New wave profits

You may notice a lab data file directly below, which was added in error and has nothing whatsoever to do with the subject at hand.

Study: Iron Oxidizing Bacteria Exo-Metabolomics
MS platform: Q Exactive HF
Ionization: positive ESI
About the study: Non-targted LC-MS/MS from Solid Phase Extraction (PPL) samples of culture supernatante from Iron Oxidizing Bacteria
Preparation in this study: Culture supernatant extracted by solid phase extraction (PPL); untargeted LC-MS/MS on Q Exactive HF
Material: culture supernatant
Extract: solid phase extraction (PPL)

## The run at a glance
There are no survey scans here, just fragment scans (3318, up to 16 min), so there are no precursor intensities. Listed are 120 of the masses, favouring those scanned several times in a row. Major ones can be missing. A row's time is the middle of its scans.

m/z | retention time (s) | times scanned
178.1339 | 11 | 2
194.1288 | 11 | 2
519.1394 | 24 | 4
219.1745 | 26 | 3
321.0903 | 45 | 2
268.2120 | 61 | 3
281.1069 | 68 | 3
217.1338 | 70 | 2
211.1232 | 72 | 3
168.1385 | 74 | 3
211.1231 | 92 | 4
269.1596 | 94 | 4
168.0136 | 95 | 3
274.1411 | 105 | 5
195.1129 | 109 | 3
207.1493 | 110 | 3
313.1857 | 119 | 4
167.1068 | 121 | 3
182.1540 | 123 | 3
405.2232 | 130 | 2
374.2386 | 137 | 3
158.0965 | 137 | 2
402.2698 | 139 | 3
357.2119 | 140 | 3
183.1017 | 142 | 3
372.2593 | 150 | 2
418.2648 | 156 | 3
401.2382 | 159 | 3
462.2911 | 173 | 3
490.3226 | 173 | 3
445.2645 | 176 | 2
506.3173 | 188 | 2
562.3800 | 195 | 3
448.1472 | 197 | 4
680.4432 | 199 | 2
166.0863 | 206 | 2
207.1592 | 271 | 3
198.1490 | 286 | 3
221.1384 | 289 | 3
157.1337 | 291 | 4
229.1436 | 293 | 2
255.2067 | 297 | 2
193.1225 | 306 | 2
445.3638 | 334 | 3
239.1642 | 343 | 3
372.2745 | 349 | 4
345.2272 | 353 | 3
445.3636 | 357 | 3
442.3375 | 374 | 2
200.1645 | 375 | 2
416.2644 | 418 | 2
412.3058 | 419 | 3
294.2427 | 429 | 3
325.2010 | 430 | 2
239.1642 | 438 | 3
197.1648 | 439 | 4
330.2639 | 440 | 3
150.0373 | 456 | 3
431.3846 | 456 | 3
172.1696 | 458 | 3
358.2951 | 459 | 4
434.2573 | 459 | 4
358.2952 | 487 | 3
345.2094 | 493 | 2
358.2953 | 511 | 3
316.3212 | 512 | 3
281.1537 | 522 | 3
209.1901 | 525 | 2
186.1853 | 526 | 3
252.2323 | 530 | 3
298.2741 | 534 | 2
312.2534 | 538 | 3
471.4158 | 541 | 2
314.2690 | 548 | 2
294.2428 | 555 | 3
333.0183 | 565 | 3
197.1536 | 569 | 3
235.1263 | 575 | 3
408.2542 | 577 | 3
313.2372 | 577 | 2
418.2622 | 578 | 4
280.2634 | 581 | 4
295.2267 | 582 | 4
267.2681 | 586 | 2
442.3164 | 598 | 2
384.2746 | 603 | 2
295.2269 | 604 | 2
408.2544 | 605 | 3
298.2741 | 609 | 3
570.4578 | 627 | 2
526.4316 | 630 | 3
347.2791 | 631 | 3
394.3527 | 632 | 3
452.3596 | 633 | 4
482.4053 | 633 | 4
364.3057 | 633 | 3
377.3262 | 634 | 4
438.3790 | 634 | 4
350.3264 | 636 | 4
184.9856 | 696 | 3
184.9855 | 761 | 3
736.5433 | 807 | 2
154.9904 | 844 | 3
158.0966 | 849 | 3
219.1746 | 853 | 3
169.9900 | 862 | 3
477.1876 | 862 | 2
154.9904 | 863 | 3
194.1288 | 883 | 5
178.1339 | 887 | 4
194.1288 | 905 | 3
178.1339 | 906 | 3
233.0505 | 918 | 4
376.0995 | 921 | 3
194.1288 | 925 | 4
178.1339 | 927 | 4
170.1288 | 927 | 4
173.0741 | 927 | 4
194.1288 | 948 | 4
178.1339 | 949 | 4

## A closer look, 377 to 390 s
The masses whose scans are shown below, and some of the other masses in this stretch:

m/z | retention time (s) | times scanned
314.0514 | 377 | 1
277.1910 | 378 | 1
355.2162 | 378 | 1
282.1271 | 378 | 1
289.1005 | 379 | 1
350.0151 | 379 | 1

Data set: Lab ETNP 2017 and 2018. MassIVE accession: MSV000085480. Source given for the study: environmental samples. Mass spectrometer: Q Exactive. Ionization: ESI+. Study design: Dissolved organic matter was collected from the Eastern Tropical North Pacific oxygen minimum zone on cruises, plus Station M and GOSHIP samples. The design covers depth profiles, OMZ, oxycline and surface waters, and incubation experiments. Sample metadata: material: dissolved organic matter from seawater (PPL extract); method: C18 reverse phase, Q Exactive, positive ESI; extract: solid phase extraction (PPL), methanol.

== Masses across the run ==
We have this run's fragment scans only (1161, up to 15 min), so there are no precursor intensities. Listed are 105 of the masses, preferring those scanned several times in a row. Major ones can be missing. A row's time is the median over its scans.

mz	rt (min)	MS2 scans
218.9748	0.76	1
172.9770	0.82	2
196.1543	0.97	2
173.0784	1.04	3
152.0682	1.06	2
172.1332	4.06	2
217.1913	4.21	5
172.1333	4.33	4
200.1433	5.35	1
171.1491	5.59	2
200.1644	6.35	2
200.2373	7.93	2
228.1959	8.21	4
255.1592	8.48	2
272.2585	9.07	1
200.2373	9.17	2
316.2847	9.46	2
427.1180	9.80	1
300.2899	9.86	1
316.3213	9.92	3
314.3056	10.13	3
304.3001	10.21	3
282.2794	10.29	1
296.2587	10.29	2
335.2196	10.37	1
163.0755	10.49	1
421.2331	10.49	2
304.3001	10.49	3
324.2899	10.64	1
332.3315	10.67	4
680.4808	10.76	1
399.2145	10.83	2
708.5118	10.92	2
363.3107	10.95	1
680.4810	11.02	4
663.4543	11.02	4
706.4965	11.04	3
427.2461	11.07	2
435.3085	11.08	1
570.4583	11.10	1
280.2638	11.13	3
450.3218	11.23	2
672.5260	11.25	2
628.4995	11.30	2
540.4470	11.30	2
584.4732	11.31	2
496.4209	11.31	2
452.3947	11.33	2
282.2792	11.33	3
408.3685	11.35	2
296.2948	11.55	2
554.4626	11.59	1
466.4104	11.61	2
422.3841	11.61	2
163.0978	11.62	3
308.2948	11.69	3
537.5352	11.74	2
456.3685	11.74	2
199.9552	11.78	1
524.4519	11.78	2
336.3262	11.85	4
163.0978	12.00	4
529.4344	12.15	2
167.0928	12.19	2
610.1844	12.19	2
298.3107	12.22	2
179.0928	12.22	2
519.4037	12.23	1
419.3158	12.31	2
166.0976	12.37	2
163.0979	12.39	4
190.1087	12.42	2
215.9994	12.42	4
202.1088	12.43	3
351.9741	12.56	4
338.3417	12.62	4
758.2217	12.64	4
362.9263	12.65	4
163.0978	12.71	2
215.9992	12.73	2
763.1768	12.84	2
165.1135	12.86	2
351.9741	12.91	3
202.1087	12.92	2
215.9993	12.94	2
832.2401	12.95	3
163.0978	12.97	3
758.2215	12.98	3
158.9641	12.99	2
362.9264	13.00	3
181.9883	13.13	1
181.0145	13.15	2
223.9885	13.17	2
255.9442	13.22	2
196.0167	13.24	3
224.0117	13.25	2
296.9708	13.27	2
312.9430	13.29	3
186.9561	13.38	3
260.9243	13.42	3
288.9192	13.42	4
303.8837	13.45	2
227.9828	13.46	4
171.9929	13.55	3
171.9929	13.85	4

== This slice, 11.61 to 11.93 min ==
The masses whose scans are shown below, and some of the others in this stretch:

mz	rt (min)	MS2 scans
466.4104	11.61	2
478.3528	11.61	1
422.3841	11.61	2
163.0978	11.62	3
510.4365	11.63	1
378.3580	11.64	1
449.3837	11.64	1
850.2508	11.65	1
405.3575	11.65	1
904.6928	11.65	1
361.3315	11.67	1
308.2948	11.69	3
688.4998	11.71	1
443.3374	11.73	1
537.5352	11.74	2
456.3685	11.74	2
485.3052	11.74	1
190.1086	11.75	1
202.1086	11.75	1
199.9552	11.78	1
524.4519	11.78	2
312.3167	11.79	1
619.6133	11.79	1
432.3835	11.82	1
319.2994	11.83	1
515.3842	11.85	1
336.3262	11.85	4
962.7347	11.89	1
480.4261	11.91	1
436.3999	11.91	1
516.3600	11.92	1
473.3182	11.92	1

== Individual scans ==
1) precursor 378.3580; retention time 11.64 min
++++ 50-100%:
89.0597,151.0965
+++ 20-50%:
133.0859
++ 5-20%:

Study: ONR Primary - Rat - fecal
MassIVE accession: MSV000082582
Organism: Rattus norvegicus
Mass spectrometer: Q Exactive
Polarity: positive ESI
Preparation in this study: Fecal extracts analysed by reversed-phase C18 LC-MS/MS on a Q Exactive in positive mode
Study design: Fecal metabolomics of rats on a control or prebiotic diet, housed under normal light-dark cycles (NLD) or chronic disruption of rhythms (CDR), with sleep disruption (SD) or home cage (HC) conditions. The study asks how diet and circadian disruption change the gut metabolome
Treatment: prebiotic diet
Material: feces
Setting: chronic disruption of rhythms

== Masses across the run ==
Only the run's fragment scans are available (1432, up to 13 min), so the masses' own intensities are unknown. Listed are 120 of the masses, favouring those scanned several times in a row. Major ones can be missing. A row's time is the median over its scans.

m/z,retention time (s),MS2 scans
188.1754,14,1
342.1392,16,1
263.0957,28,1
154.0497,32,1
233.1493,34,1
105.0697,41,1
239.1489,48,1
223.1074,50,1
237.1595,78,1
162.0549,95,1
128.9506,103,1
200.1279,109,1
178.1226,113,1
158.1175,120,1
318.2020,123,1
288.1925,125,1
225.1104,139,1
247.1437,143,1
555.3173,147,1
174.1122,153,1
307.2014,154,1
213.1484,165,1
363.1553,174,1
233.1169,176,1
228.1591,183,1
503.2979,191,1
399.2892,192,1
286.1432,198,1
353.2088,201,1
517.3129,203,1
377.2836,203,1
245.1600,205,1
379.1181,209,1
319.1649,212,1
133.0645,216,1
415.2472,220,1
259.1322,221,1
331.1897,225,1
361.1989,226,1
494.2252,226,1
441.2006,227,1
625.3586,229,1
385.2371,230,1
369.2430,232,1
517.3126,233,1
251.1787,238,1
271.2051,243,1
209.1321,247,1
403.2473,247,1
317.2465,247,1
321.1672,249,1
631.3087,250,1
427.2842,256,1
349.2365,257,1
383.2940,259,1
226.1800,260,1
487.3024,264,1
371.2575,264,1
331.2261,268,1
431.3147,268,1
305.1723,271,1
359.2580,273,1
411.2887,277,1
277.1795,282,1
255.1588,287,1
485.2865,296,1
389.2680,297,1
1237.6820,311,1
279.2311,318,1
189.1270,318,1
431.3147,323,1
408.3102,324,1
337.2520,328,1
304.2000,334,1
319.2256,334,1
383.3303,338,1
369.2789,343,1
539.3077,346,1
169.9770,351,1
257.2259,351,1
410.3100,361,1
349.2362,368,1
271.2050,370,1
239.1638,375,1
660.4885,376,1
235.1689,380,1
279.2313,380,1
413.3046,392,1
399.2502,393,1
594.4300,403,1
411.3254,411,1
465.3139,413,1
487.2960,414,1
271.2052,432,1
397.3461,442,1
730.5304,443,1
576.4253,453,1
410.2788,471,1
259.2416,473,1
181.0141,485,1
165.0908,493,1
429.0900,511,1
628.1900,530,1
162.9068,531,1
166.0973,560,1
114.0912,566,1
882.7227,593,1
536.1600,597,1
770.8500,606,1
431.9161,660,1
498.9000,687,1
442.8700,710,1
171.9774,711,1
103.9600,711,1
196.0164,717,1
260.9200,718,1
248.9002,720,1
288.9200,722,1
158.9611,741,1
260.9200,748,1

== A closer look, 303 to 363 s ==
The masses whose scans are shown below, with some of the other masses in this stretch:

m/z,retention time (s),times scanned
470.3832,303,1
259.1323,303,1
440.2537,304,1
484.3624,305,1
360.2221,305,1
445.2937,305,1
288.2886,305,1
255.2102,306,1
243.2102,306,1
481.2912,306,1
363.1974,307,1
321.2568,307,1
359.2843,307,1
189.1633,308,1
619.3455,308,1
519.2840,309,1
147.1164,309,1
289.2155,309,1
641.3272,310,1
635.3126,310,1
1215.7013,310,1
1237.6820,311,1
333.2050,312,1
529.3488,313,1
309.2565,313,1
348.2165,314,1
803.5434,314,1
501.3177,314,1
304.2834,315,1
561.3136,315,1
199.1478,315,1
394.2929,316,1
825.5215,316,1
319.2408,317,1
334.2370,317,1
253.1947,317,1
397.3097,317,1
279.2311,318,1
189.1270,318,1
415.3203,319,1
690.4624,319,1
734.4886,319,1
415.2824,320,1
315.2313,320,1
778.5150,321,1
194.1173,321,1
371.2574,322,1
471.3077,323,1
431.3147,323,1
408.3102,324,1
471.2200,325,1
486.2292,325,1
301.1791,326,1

IT managers wouldnt view Suns grid service as unwelcome competition to their in-house computing resources any more than having access to multiple competing telephone services was unwelcome, Schwartz said. Corporate CIOs will embrace any new service that offers them new choices and options with the potential to save them money, he said. Sun officials said their service will be profitable at the proposed fees because the company already has access to an inventory of servers and storage devices along with the operating system, applications and accessories necessary to start up the system.McNealy suggested that Suns grid will provide an automatic "burn-in" service for Sun servers and storage devices before they are shipped to customers.To read more about McNealys vision for grid computing, click here. But he stressed that while Sun is convinced the service will be profitable, "we want to move carefully into this market" rather than spend huge amounts of money simply to achieve "first mover advantage" in a market that fails to meet expectations. That is how a lot of companies came to grief in the dot-com boom and bust of the late 1990s, he noted. Schwartz said Sun will also be counting on third-party partners, including system integrators, to help build the business. One of those potential partners who attended Tuesdays grid computing introduction is DeepNines Inc., a Cupertino, Calif., provider of network edge security systems for intrusion prevention and detection. DeepNines interest would be as a security technology provider for grid computing installations, said Shannon McElyea, the companys vice president of business development. Companies that want to use grid computing for sophisticated data analysis are going to want to ensure that they are secure from Internet intrusions, McElyea said. DeepNines also uses its technology for "forensic" intrusion analysis to learn how hackers penetrate systems, she said, adding that grid computing is potentially useful for such analysis. Suns grid service stands a good chance of winning favor with companies, she said, especially because Sun is offering the service on Solaris and Linux x86 platforms. Check out eWEEK.coms for the latest utility computing news, reviews and analysis.